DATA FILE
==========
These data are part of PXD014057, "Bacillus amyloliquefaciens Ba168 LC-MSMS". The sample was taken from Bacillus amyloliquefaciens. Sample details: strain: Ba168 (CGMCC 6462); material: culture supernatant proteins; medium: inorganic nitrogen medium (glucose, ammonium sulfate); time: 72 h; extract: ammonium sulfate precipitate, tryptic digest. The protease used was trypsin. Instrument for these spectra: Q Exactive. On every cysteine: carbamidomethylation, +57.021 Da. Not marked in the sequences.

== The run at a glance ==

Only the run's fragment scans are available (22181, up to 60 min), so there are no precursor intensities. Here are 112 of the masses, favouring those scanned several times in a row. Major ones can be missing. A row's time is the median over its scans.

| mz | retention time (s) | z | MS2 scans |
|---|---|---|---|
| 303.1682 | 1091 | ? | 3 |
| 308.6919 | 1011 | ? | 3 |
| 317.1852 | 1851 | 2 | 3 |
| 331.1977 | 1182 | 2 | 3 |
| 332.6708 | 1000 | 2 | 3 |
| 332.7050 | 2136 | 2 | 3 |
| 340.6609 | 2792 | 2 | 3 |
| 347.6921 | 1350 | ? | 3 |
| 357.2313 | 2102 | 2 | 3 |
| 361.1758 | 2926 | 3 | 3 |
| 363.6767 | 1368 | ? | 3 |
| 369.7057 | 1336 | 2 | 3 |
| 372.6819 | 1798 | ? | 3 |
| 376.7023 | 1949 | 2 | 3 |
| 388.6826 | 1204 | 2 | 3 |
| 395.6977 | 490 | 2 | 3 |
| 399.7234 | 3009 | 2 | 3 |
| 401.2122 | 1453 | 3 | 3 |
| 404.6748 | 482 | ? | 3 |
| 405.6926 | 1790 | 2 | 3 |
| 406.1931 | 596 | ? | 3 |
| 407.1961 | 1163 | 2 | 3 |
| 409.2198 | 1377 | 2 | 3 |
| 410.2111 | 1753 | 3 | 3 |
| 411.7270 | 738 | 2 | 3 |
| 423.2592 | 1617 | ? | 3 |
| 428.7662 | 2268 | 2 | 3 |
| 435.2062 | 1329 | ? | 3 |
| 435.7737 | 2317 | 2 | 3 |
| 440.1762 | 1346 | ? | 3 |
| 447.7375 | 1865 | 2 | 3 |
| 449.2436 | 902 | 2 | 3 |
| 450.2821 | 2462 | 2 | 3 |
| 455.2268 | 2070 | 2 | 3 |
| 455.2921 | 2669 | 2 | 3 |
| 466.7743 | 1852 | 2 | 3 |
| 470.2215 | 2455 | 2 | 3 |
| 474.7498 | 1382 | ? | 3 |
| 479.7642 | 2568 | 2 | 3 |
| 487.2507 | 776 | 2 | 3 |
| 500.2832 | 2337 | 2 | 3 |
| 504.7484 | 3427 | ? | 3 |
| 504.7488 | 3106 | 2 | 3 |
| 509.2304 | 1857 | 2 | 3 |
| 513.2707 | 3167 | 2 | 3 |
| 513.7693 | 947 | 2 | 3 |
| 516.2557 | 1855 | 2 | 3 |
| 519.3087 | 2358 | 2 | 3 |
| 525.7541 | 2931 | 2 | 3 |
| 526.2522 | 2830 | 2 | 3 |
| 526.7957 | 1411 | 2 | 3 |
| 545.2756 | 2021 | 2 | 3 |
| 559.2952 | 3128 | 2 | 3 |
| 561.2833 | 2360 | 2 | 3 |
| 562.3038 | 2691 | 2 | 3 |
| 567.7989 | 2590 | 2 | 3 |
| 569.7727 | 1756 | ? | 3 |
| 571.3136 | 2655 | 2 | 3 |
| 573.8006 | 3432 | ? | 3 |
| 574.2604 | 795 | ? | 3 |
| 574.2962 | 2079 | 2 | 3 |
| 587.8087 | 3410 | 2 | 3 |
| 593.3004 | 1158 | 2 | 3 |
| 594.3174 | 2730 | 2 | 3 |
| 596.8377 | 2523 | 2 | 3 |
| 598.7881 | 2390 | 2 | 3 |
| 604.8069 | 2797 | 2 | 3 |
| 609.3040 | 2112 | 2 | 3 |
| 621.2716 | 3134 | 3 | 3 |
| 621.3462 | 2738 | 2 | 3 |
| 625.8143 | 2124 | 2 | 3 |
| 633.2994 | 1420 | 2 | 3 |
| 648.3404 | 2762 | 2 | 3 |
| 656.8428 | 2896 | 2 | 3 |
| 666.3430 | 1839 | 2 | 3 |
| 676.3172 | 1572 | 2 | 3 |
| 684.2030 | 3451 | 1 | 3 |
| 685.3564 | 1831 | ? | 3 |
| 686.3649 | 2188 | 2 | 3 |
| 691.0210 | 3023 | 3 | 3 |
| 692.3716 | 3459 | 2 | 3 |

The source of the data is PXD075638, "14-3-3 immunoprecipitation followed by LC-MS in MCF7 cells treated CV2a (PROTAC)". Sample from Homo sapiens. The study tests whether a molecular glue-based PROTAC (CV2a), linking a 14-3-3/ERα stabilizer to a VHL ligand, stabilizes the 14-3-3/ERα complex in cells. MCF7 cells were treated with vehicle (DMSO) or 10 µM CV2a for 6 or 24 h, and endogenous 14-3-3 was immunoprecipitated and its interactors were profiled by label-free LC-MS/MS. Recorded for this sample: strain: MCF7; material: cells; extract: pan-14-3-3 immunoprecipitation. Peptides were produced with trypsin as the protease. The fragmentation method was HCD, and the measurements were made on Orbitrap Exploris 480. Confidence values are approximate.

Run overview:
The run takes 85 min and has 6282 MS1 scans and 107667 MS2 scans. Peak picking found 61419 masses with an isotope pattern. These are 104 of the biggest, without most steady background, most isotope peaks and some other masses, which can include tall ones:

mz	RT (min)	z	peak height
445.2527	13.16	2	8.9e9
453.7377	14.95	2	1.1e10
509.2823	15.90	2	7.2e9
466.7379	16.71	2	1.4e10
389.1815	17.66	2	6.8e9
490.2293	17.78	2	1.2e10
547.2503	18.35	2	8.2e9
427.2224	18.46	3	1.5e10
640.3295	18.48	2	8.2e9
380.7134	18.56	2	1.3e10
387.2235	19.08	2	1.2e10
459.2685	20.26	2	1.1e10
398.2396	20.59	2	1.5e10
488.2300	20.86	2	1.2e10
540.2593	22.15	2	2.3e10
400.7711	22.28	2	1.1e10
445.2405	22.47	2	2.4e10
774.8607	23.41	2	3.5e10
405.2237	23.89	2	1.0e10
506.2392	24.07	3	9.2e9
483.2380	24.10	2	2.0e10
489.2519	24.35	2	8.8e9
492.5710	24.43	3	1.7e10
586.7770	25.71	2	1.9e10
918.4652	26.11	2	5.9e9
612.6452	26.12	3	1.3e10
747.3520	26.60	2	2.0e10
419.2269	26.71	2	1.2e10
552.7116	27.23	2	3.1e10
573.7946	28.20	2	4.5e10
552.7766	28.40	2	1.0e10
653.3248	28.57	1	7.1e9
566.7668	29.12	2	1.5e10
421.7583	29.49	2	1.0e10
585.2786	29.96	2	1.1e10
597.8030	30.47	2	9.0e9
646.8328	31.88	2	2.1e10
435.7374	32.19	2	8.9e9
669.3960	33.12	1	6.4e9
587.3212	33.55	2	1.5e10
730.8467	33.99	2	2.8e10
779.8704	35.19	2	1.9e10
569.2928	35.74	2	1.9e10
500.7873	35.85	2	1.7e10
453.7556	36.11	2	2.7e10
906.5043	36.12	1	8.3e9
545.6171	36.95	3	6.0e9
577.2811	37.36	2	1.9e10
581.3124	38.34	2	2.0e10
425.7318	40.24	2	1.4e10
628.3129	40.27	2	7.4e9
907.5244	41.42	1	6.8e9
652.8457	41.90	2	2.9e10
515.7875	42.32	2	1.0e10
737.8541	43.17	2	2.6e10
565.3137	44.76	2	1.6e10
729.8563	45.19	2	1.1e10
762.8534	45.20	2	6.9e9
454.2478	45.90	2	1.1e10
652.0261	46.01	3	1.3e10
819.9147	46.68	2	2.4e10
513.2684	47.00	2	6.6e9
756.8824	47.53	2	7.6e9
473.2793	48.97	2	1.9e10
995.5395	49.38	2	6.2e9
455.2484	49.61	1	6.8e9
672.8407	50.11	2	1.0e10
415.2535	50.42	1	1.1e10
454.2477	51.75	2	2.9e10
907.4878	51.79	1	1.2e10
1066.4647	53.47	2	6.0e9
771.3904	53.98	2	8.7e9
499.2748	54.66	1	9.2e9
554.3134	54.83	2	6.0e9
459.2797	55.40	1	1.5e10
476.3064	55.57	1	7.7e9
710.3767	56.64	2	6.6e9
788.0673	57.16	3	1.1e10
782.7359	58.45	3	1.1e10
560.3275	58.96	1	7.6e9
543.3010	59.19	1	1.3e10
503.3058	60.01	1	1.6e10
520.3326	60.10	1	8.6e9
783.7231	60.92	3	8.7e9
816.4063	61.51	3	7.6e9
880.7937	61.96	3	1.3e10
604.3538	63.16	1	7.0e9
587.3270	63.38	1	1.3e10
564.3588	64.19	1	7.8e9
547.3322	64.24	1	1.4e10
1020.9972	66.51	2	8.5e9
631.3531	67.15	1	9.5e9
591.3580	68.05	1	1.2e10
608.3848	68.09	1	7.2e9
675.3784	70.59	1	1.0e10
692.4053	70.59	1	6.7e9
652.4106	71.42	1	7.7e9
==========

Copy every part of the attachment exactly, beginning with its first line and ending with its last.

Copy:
These data are part of PXD014057, "Bacillus amyloliquefaciens Ba168 LC-MSMS". The sample was taken from Bacillus amyloliquefaciens. Sample details: strain: Ba168 (CGMCC 6462); material: culture supernatant proteins; medium: inorganic nitrogen medium (glucose, ammonium sulfate); time: 72 h; extract: ammonium sulfate precipitate, tryptic digest. The protease used was trypsin. Instrument for these spectra: Q Exactive. On every cysteine: carbamidomethylation, +57.021 Da. Not marked in the sequences.

== The run at a glance ==

Only the run's fragment scans are available (22181, up to 60 min), so there are no precursor intensities. Here are 112 of the masses, favouring those scanned several times in a row. Major ones can be missing. A row's time is the median over its scans.

| mz | retention time (s) | z | MS2 scans |
|---|---|---|---|
| 303.1682 | 1091 | ? | 3 |
| 308.6919 | 1011 | ? | 3 |
| 317.1852 | 1851 | 2 | 3 |
| 331.1977 | 1182 | 2 | 3 |
| 332.6708 | 1000 | 2 | 3 |
| 332.7050 | 2136 | 2 | 3 |
| 340.6609 | 2792 | 2 | 3 |
| 347.6921 | 1350 | ? | 3 |
| 357.2313 | 2102 | 2 | 3 |
| 361.1758 | 2926 | 3 | 3 |
| 363.6767 | 1368 | ? | 3 |
| 369.7057 | 1336 | 2 | 3 |
| 372.6819 | 1798 | ? | 3 |
| 376.7023 | 1949 | 2 | 3 |
| 388.6826 | 1204 | 2 | 3 |
| 395.6977 | 490 | 2 | 3 |
| 399.7234 | 3009 | 2 | 3 |
| 401.2122 | 1453 | 3 | 3 |
| 404.6748 | 482 | ? | 3 |
| 405.6926 | 1790 | 2 | 3 |
| 406.1931 | 596 | ? | 3 |
| 407.1961 | 1163 | 2 | 3 |
| 409.2198 | 1377 | 2 | 3 |
| 410.2111 | 1753 | 3 | 3 |
| 411.7270 | 738 | 2 | 3 |
| 423.2592 | 1617 | ? | 3 |
| 428.7662 | 2268 | 2 | 3 |
| 435.2062 | 1329 | ? | 3 |
| 435.7737 | 2317 | 2 | 3 |
| 440.1762 | 1346 | ? | 3 |
| 447.7375 | 1865 | 2 | 3 |
| 449.2436 | 902 | 2 | 3 |
| 450.2821 | 2462 | 2 | 3 |
| 455.2268 | 2070 | 2 | 3 |
| 455.2921 | 2669 | 2 | 3 |
| 466.7743 | 1852 | 2 | 3 |
| 470.2215 | 2455 | 2 | 3 |
| 474.7498 | 1382 | ? | 3 |
| 479.7642 | 2568 | 2 | 3 |
| 487.2507 | 776 | 2 | 3 |
| 500.2832 | 2337 | 2 | 3 |
| 504.7484 | 3427 | ? | 3 |
| 504.7488 | 3106 | 2 | 3 |
| 509.2304 | 1857 | 2 | 3 |
| 513.2707 | 3167 | 2 | 3 |
| 513.7693 | 947 | 2 | 3 |
| 516.2557 | 1855 | 2 | 3 |
| 519.3087 | 2358 | 2 | 3 |
| 525.7541 | 2931 | 2 | 3 |
| 526.2522 | 2830 | 2 | 3 |
| 526.7957 | 1411 | 2 | 3 |
| 545.2756 | 2021 | 2 | 3 |
| 559.2952 | 3128 | 2 | 3 |
| 561.2833 | 2360 | 2 | 3 |
| 562.3038 | 2691 | 2 | 3 |
| 567.7989 | 2590 | 2 | 3 |
| 569.7727 | 1756 | ? | 3 |
| 571.3136 | 2655 | 2 | 3 |
| 573.8006 | 3432 | ? | 3 |
| 574.2604 | 795 | ? | 3 |
| 574.2962 | 2079 | 2 | 3 |
| 587.8087 | 3410 | 2 | 3 |
| 593.3004 | 1158 | 2 | 3 |
| 594.3174 | 2730 | 2 | 3 |
| 596.8377 | 2523 | 2 | 3 |
| 598.7881 | 2390 | 2 | 3 |
| 604.8069 | 2797 | 2 | 3 |
| 609.3040 | 2112 | 2 | 3 |
| 621.2716 | 3134 | 3 | 3 |
| 621.3462 | 2738 | 2 | 3 |
| 625.8143 | 2124 | 2 | 3 |
| 633.2994 | 1420 | 2 | 3 |
| 648.3404 | 2762 | 2 | 3 |
| 656.8428 | 2896 | 2 | 3 |
| 666.3430 | 1839 | 2 | 3 |
| 676.3172 | 1572 | 2 | 3 |
| 684.2030 | 3451 | 1 | 3 |
| 685.3564 | 1831 | ? | 3 |
| 686.3649 | 2188 | 2 | 3 |
| 691.0210 | 3023 | 3 | 3 |
| 692.3716 | 3459 | 2 | 3 |

The source of the data is PXD075638, "14-3-3 immunoprecipitation followed by LC-MS in MCF7 cells treated CV2a (PROTAC)". Sample from Homo sapiens. The study tests whether a molecular glue-based PROTAC (CV2a), linking a 14-3-3/ERα stabilizer to a VHL ligand, stabilizes the 14-3-3/ERα complex in cells. MCF7 cells were treated with vehicle (DMSO) or 10 µM CV2a for 6 or 24 h, and endogenous 14-3-3 was immunoprecipitated and its interactors were profiled by label-free LC-MS/MS. Recorded for this sample: strain: MCF7; material: cells; extract: pan-14-3-3 immunoprecipitation. Peptides were produced with trypsin as the protease. The fragmentation method was HCD, and the measurements were made on Orbitrap Exploris 480. Confidence values are approximate.

Run overview:
The run takes 85 min and has 6282 MS1 scans and 107667 MS2 scans. Peak picking found 61419 masses with an isotope pattern. These are 104 of the biggest, without most steady background, most isotope peaks and some other masses, which can include tall ones:

mz	RT (min)	z	peak height
445.2527	13.16	2	8.9e9
453.7377	14.95	2	1.1e10
509.2823	15.90	2	7.2e9
466.7379	16.71	2	1.4e10
389.1815	17.66	2	6.8e9
490.2293	17.78	2	1.2e10
547.2503	18.35	2	8.2e9
427.2224	18.46	3	1.5e10
640.3295	18.48	2	8.2e9
380.7134	18.56	2	1.3e10
387.2235	19.08	2	1.2e10
459.2685	20.26	2	1.1e10
398.2396	20.59	2	1.5e10
488.2300	20.86	2	1.2e10
540.2593	22.15	2	2.3e10
400.7711	22.28	2	1.1e10
445.2405	22.47	2	2.4e10
774.8607	23.41	2	3.5e10
405.2237	23.89	2	1.0e10
506.2392	24.07	3	9.2e9
483.2380	24.10	2	2.0e10
489.2519	24.35	2	8.8e9
492.5710	24.43	3	1.7e10
586.7770	25.71	2	1.9e10
918.4652	26.11	2	5.9e9
612.6452	26.12	3	1.3e10
747.3520	26.60	2	2.0e10
419.2269	26.71	2	1.2e10
552.7116	27.23	2	3.1e10
573.7946	28.20	2	4.5e10
552.7766	28.40	2	1.0e10
653.3248	28.57	1	7.1e9
566.7668	29.12	2	1.5e10
421.7583	29.49	2	1.0e10
585.2786	29.96	2	1.1e10
597.8030	30.47	2	9.0e9
646.8328	31.88	2	2.1e10
435.7374	32.19	2	8.9e9
669.3960	33.12	1	6.4e9
587.3212	33.55	2	1.5e10
730.8467	33.99	2	2.8e10
779.8704	35.19	2	1.9e10
569.2928	35.74	2	1.9e10
500.7873	35.85	2	1.7e10
453.7556	36.11	2	2.7e10
906.5043	36.12	1	8.3e9
545.6171	36.95	3	6.0e9
577.2811	37.36	2	1.9e10
581.3124	38.34	2	2.0e10
425.7318	40.24	2	1.4e10
628.3129	40.27	2	7.4e9
907.5244	41.42	1	6.8e9
652.8457	41.90	2	2.9e10
515.7875	42.32	2	1.0e10
737.8541	43.17	2	2.6e10
565.3137	44.76	2	1.6e10
729.8563	45.19	2	1.1e10
762.8534	45.20	2	6.9e9
454.2478	45.90	2	1.1e10
652.0261	46.01	3	1.3e10
819.9147	46.68	2	2.4e10
513.2684	47.00	2	6.6e9
756.8824	47.53	2	7.6e9
473.2793	48.97	2	1.9e10
995.5395	49.38	2	6.2e9
455.2484	49.61	1	6.8e9
672.8407	50.11	2	1.0e10
415.2535	50.42	1	1.1e10
454.2477	51.75	2	2.9e10
907.4878	51.79	1	1.2e10
1066.4647	53.47	2	6.0e9
771.3904	53.98	2	8.7e9
499.2748	54.66	1	9.2e9
554.3134	54.83	2	6.0e9
459.2797	55.40	1	1.5e10
476.3064	55.57	1	7.7e9
710.3767	56.64	2	6.6e9
788.0673	57.16	3	1.1e10
782.7359	58.45	3	1.1e10
560.3275	58.96	1	7.6e9
543.3010	59.19	1	1.3e10
503.3058	60.01	1	1.6e10
520.3326	60.10	1	8.6e9
783.7231	60.92	3	8.7e9
816.4063	61.51	3	7.6e9
880.7937	61.96	3	1.3e10
604.3538	63.16	1	7.0e9
587.3270	63.38	1	1.3e10
564.3588	64.19	1	7.8e9
547.3322	64.24	1	1.4e10
1020.9972	66.51	2	8.5e9
631.3531	67.15	1	9.5e9
591.3580	68.05	1	1.2e10
608.3848	68.09	1	7.2e9
675.3784	70.59	1	1.0e10
692.4053	70.59	1	6.7e9
652.4106	71.42	1	7.7e9